ACSER has designed and built a space-based satellite navigation receiver operating at two frequencies and processing signals from two systems: GPS and Galileo. However, there are other satellite navigation systems such as Glonass, Beidou, and QZSS which can be simultaneously processed by an integrated receiver.
Conventionally, processing a signal from a satellite requires a correlator specific to its system type. It therefore requires a new correlator architecture that can be flexibly configured to work with various navigation signals whereby a generic correlator can process a signal from any system type with minimal hardware resources.
A multicore correlator architecture – whereby each correlator will have its own small-footprint processor – is an emerging technology for multi GNSS receiver that has a high potential and has been relatively unexplored.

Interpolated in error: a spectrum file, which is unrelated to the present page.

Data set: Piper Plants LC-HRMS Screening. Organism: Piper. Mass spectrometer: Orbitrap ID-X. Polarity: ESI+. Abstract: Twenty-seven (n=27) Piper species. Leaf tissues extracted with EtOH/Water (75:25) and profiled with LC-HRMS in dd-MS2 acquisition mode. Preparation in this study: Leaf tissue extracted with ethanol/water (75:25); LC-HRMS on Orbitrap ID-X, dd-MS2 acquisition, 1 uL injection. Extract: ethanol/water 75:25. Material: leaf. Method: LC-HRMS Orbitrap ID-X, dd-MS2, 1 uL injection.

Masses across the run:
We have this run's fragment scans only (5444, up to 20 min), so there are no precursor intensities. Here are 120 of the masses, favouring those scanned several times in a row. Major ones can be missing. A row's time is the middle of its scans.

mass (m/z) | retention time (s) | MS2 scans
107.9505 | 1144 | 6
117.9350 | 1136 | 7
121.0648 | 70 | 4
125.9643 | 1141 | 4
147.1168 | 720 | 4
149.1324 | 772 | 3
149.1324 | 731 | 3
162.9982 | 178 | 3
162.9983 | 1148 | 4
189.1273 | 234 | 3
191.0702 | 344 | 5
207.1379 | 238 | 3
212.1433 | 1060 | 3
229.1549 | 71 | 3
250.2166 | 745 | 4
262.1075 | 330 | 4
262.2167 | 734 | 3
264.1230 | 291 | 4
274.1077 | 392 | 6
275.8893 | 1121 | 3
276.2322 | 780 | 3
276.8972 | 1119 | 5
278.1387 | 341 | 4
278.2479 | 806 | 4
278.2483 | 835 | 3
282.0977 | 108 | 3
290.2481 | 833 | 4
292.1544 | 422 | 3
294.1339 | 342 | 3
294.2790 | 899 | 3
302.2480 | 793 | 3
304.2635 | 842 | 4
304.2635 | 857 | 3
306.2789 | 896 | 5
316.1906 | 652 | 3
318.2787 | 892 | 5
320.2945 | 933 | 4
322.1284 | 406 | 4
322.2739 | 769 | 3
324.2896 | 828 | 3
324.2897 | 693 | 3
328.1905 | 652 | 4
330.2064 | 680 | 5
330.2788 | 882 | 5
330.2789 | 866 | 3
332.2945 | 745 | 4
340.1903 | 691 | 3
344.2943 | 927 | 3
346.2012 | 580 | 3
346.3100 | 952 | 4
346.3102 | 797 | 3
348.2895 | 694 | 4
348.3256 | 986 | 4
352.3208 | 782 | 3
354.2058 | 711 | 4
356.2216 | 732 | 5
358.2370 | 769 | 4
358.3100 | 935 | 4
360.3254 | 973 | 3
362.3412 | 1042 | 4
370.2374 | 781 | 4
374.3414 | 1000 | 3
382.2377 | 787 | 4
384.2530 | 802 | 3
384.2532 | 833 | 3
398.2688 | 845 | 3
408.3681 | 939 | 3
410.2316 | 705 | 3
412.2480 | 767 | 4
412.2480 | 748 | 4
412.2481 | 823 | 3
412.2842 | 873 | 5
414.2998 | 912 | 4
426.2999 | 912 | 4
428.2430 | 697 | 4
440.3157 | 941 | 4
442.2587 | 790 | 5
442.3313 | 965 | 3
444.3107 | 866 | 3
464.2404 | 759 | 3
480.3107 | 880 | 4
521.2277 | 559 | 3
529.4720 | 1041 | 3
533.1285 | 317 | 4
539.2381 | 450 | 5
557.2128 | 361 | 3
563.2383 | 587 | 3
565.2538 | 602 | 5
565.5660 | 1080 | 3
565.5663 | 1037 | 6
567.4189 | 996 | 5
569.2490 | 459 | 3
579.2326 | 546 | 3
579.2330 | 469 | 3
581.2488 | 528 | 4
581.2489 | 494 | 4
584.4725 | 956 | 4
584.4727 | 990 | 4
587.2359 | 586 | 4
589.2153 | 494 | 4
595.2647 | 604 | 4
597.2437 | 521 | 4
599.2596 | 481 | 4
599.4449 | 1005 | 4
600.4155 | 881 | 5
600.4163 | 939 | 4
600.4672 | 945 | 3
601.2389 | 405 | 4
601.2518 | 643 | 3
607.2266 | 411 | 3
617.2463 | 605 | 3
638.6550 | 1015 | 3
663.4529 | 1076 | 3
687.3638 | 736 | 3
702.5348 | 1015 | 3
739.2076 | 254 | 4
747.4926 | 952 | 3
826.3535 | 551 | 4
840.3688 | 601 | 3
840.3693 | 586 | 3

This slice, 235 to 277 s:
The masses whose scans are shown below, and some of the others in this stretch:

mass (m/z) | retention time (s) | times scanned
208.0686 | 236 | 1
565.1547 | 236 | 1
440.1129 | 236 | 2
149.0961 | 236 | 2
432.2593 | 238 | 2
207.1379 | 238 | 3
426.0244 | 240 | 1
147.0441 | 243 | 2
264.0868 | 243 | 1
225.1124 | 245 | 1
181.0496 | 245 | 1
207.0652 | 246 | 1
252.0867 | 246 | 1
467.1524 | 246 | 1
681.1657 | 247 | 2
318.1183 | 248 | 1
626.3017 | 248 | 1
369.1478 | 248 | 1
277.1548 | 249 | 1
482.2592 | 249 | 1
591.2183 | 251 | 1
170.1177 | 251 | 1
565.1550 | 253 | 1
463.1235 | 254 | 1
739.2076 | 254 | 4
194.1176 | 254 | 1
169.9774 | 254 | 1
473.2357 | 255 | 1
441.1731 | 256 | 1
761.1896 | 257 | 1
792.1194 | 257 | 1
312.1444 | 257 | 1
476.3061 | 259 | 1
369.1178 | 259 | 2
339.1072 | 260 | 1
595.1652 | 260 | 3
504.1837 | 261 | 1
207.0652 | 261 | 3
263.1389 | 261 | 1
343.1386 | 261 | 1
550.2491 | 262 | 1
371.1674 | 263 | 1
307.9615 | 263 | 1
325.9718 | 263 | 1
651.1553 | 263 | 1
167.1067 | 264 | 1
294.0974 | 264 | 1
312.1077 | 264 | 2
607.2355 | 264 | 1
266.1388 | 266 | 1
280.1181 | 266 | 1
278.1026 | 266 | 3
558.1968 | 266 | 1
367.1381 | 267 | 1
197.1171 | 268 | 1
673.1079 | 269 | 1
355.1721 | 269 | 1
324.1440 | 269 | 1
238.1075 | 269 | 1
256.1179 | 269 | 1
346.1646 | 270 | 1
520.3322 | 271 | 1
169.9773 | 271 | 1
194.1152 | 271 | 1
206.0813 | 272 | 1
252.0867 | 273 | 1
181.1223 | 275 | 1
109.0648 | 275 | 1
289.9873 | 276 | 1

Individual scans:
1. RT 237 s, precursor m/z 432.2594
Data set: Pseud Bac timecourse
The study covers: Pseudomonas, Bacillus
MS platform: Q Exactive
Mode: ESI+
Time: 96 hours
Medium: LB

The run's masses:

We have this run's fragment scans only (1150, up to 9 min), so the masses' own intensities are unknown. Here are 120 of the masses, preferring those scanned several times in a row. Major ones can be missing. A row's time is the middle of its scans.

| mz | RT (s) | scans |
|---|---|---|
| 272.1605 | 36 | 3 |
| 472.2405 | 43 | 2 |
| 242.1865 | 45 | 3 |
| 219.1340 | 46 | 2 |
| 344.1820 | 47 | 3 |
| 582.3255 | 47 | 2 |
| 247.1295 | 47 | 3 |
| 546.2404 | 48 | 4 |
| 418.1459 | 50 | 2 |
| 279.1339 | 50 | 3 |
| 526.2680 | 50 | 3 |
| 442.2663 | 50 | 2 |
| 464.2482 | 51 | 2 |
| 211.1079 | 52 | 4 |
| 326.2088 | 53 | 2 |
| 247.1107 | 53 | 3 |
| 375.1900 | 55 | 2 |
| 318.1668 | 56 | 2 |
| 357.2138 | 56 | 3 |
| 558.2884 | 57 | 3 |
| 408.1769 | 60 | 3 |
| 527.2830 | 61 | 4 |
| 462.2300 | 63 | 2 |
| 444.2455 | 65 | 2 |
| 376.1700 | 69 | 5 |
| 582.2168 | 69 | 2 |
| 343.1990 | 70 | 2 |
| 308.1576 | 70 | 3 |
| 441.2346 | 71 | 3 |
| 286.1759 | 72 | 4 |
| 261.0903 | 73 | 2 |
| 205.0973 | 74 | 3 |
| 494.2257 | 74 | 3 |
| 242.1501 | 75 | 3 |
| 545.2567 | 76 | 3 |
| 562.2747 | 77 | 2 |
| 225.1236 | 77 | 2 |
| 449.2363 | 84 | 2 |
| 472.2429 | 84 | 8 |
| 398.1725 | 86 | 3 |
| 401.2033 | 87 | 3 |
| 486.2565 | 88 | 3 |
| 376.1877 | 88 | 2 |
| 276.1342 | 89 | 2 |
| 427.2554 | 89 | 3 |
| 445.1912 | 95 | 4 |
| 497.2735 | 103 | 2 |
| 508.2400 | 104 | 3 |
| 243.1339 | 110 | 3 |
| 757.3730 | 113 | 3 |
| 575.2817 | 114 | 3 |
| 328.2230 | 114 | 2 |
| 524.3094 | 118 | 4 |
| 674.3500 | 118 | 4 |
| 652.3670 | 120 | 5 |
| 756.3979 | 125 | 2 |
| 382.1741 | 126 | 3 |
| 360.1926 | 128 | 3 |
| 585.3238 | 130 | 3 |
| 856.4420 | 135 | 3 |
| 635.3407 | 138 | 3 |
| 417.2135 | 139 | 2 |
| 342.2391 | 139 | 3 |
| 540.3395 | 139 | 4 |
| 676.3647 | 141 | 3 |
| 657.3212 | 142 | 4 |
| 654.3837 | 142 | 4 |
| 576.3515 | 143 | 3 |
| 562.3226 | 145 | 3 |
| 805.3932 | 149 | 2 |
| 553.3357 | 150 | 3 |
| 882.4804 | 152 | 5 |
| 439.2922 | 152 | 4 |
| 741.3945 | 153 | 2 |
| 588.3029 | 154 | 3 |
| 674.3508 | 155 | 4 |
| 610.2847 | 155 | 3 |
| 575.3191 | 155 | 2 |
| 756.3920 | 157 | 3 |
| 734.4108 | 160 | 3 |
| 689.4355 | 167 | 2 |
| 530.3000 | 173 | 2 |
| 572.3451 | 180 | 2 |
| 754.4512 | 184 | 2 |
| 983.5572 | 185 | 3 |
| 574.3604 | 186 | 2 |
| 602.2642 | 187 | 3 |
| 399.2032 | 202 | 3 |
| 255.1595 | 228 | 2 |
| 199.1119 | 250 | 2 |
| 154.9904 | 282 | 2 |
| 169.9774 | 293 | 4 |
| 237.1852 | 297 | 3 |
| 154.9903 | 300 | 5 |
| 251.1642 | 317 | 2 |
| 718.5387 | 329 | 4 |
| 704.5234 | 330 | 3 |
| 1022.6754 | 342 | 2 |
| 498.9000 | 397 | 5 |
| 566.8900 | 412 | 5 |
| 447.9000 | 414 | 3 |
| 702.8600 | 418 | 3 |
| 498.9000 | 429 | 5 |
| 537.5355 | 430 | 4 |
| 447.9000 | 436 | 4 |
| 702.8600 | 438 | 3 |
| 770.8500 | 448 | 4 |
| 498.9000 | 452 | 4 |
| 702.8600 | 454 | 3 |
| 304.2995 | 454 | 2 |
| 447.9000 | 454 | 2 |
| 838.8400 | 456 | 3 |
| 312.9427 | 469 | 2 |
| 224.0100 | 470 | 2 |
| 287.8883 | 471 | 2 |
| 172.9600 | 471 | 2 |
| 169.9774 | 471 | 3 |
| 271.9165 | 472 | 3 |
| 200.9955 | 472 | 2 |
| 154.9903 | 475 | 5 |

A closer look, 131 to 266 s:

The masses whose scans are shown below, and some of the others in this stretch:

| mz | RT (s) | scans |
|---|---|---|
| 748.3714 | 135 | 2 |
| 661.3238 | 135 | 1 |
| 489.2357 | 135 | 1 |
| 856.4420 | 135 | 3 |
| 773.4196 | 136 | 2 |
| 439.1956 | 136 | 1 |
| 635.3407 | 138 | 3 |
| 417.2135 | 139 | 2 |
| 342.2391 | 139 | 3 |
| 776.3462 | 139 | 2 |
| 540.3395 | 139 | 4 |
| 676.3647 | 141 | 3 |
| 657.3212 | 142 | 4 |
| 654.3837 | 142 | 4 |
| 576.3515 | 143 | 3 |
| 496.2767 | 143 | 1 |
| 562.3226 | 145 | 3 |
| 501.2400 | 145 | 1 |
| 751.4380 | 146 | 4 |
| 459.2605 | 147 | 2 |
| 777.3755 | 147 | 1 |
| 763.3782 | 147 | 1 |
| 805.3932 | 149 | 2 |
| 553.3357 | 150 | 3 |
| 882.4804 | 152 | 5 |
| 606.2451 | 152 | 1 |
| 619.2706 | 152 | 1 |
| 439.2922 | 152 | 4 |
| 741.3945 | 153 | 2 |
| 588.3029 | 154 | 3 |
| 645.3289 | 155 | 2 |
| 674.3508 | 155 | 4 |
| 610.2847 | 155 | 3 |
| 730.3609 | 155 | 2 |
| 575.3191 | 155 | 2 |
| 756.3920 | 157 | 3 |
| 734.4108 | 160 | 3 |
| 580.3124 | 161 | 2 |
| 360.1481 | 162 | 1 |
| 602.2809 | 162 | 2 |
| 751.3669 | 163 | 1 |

The project comprises of both practical and theoretical work, using ACSER’s Namuru V3.3 receiver research platform. There is a chance for the student to have a hands-on experience on multicore architecture design. The student will design a multi-processor architecture, explore various inter-core communication protocols, and develop a new custom-instruction-set specific to GNSS signal processing as well as its programming compiler companion.
ACSER’s team of research associates developed the Namuru V3.3 receiver hardware that is compatible with most navigation systems but has only managed to develop the firmware to process GPS and Galileo systems due to resource limitations resulting from the use of conventional correlator architectures.
Researchers and students are currently using this equipment to design satellite navigation receivers in funded projects for space applications, precise timing applications, and interference localization. The expected outcome is a new model and design of a flexible multicore GNSS receiver that will be implemented on the Namuru V3.3 board.
Promising publication opportunities will pursue if successful as such a resource-optimised design is revolutionary and has not been attempted by anyone else. This will not only be a demonstrable technology but also a technique that can be adapted by the industry. It will establish the first flexibly configurable multicore GNSS receiver in Australia.